Implementing Emergent Education Part One: Emergent Curriculum Essay The field of early childhood education has changed significantly over the last hundred years with the rise of the child study movement and developmental theory. Whereas learning used to be focussed on rote memorization and repetitive tasks, modern educational strategies such as emergent education take into consideration how and when children are able to amalgamate and use information, based on their own interests. By investigating children within their native learning environments and studying how children develop their interests, as Bisback and Kopf-Johnson (2006) note, educators now have a clear understanding of the intricacies of learning in childhood. In my placement...The end:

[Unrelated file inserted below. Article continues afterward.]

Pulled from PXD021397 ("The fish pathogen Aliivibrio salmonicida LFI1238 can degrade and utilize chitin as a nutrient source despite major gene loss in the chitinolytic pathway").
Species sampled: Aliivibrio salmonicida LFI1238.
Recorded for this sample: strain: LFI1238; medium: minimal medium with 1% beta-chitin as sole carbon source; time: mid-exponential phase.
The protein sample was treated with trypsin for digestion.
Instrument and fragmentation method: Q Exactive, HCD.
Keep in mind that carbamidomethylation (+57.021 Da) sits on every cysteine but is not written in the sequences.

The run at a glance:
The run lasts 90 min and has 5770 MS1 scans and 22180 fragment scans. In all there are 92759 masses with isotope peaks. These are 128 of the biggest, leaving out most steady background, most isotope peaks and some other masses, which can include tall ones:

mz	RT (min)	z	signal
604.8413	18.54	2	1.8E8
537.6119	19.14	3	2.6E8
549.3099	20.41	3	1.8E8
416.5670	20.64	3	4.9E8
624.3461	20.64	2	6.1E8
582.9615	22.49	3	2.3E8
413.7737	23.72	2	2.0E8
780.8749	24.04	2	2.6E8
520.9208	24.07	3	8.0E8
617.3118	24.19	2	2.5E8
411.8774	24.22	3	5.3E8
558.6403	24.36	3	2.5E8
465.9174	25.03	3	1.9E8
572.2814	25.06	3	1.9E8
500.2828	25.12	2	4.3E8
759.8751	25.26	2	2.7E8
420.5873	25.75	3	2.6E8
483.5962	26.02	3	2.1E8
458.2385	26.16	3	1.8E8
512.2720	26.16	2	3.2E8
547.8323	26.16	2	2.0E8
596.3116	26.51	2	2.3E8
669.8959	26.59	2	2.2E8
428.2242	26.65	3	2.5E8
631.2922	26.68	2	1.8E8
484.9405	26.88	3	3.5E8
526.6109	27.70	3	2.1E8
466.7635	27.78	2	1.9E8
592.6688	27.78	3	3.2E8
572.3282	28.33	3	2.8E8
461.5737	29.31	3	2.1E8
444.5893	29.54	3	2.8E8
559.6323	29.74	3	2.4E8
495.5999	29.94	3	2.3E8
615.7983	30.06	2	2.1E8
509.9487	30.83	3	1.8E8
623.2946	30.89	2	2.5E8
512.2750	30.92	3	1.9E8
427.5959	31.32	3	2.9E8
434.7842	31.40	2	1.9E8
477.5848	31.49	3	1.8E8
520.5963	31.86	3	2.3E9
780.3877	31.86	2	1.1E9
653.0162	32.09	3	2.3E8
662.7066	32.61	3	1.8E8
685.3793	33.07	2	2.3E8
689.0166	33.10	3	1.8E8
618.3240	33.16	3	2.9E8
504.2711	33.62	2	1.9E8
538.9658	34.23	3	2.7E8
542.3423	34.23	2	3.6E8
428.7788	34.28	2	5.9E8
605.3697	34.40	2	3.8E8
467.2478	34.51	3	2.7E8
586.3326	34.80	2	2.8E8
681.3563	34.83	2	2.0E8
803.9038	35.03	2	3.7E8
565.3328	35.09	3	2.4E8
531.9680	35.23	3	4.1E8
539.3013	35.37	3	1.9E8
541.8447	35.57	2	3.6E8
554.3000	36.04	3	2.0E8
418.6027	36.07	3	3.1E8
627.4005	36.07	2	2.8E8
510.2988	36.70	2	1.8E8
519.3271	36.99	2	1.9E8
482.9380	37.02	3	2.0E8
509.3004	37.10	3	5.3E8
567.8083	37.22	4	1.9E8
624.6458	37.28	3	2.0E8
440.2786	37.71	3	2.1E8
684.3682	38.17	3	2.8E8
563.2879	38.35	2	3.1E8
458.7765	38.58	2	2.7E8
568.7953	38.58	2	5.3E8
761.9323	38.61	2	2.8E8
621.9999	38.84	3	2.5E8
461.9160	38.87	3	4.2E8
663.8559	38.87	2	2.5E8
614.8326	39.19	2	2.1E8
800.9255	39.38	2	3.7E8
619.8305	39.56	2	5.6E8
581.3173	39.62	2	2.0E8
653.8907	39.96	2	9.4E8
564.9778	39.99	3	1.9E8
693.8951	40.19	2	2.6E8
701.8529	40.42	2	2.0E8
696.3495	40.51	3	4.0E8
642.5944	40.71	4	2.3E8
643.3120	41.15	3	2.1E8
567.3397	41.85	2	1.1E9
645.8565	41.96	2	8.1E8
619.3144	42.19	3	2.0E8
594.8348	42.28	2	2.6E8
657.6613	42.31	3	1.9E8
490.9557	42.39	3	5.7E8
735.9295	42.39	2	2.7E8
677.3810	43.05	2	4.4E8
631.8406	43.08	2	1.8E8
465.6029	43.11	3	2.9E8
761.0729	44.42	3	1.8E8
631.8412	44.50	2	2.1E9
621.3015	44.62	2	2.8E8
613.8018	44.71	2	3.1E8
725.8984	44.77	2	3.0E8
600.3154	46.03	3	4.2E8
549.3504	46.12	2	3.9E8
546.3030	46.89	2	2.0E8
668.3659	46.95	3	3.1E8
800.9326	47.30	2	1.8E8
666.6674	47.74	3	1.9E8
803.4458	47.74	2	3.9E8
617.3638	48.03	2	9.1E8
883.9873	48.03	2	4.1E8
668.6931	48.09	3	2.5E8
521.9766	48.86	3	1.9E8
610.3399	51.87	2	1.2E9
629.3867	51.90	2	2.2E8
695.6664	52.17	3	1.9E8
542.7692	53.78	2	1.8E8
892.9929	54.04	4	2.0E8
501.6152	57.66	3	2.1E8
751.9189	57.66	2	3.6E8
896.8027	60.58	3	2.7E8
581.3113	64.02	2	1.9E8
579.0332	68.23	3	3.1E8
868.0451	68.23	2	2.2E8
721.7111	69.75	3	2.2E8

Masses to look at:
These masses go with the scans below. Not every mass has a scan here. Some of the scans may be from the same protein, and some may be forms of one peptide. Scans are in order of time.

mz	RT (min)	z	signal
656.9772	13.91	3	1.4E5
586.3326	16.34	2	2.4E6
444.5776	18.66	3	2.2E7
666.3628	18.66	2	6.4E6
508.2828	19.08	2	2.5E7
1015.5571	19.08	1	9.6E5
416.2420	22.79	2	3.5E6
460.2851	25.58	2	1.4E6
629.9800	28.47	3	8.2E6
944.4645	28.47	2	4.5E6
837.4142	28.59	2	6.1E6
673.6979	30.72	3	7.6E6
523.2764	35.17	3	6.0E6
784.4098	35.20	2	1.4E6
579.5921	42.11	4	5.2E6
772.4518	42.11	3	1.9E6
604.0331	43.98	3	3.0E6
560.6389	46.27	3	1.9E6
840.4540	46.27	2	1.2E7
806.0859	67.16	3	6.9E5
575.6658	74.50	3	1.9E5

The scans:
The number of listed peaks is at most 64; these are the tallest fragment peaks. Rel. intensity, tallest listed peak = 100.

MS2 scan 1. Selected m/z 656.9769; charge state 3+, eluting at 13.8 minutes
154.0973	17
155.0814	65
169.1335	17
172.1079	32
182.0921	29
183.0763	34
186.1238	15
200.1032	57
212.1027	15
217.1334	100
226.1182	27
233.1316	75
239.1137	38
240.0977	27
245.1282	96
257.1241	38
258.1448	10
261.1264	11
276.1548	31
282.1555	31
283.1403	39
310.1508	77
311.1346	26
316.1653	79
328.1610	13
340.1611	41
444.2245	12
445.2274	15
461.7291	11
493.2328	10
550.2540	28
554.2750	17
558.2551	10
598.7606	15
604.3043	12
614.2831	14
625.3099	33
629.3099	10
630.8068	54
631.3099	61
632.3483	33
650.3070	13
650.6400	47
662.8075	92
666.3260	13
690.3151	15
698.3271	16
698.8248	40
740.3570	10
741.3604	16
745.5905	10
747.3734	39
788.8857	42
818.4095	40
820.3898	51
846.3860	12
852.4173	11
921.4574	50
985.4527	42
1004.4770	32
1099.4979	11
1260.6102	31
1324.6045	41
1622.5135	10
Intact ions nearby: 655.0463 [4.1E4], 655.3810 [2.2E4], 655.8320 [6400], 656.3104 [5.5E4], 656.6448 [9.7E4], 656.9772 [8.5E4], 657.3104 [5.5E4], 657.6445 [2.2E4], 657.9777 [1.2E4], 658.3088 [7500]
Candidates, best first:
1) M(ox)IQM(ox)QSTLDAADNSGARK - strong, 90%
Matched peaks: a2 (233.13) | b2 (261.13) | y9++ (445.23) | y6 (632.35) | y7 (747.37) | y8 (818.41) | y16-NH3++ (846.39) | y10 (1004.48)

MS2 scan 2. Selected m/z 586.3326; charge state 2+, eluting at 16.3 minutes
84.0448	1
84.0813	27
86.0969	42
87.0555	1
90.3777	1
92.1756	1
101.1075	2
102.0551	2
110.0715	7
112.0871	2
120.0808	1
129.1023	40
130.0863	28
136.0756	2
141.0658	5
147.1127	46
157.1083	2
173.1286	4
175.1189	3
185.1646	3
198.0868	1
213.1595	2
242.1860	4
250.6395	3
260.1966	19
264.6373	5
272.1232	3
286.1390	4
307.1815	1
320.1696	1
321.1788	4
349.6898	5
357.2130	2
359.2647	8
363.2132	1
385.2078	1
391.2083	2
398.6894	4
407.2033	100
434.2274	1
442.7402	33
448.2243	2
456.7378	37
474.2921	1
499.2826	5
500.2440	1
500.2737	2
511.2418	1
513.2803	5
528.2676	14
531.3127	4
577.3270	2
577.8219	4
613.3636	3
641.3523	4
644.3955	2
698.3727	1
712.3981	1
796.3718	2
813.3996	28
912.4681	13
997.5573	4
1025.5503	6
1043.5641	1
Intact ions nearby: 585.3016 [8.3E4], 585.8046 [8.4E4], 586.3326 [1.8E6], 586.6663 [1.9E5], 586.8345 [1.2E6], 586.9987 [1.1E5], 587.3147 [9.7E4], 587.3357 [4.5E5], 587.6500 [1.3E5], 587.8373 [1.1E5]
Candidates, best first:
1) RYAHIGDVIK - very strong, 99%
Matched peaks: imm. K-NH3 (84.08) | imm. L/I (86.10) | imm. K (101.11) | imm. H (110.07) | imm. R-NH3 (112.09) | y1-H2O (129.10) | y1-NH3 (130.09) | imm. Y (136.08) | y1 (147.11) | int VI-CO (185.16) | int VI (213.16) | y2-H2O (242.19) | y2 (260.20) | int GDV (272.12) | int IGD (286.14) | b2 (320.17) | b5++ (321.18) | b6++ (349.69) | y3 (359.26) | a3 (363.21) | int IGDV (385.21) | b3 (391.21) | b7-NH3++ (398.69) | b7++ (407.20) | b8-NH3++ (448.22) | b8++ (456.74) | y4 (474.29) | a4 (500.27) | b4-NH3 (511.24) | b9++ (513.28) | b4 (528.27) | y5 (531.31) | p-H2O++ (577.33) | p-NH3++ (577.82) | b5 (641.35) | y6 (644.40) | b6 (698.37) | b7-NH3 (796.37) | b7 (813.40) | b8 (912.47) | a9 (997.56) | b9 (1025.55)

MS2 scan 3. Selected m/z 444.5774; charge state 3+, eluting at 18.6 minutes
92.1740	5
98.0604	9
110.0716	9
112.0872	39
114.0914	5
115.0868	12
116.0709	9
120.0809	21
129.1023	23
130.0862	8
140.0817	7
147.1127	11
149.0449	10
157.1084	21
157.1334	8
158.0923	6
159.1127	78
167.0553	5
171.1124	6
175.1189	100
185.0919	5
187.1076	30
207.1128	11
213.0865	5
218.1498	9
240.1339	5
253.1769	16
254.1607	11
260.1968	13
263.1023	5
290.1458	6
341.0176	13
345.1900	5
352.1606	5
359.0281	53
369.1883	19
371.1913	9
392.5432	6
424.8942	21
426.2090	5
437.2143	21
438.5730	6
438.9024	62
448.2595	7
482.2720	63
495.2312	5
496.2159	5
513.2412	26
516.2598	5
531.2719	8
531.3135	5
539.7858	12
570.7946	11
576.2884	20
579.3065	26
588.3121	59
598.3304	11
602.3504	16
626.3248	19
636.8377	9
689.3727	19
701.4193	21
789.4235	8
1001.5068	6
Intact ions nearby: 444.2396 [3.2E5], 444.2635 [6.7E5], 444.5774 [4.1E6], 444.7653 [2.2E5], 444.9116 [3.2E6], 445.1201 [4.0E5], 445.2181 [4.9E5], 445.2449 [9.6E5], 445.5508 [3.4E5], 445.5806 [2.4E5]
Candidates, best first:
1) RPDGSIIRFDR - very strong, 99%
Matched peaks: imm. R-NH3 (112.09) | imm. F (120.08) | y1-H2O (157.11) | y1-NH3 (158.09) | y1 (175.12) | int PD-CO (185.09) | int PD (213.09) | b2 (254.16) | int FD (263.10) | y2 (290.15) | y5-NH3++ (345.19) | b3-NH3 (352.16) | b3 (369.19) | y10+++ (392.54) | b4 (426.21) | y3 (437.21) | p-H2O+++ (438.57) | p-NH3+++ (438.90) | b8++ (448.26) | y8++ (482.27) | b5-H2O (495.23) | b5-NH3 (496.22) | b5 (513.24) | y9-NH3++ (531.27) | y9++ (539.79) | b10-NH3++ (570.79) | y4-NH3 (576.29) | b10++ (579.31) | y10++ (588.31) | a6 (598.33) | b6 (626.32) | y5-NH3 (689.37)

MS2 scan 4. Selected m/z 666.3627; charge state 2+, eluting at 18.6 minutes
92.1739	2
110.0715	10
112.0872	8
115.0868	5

.....dren construct their skill sets not only through absorbing information, but also through social interaction. Educating a student in middle childhood therefore requires the participation and cooperation of the school, the teacher, their parents and the community. In middle childhood, students are beginning to participate in the social world beyond the classroom, and emergent learning therefore assists students in interpreting what they experience in context. References Bisback, K. and Kopf-Johnson, L. (2006). An Introduction to School-Age Care in Canada. Toronto: Pearson Education Canada. Baker, B. (1998). Child-centred Teaching, Redemption and Educational Identities: A History of the Present. Educational Theory, Vol. 48, No. 2, pp. 155-175.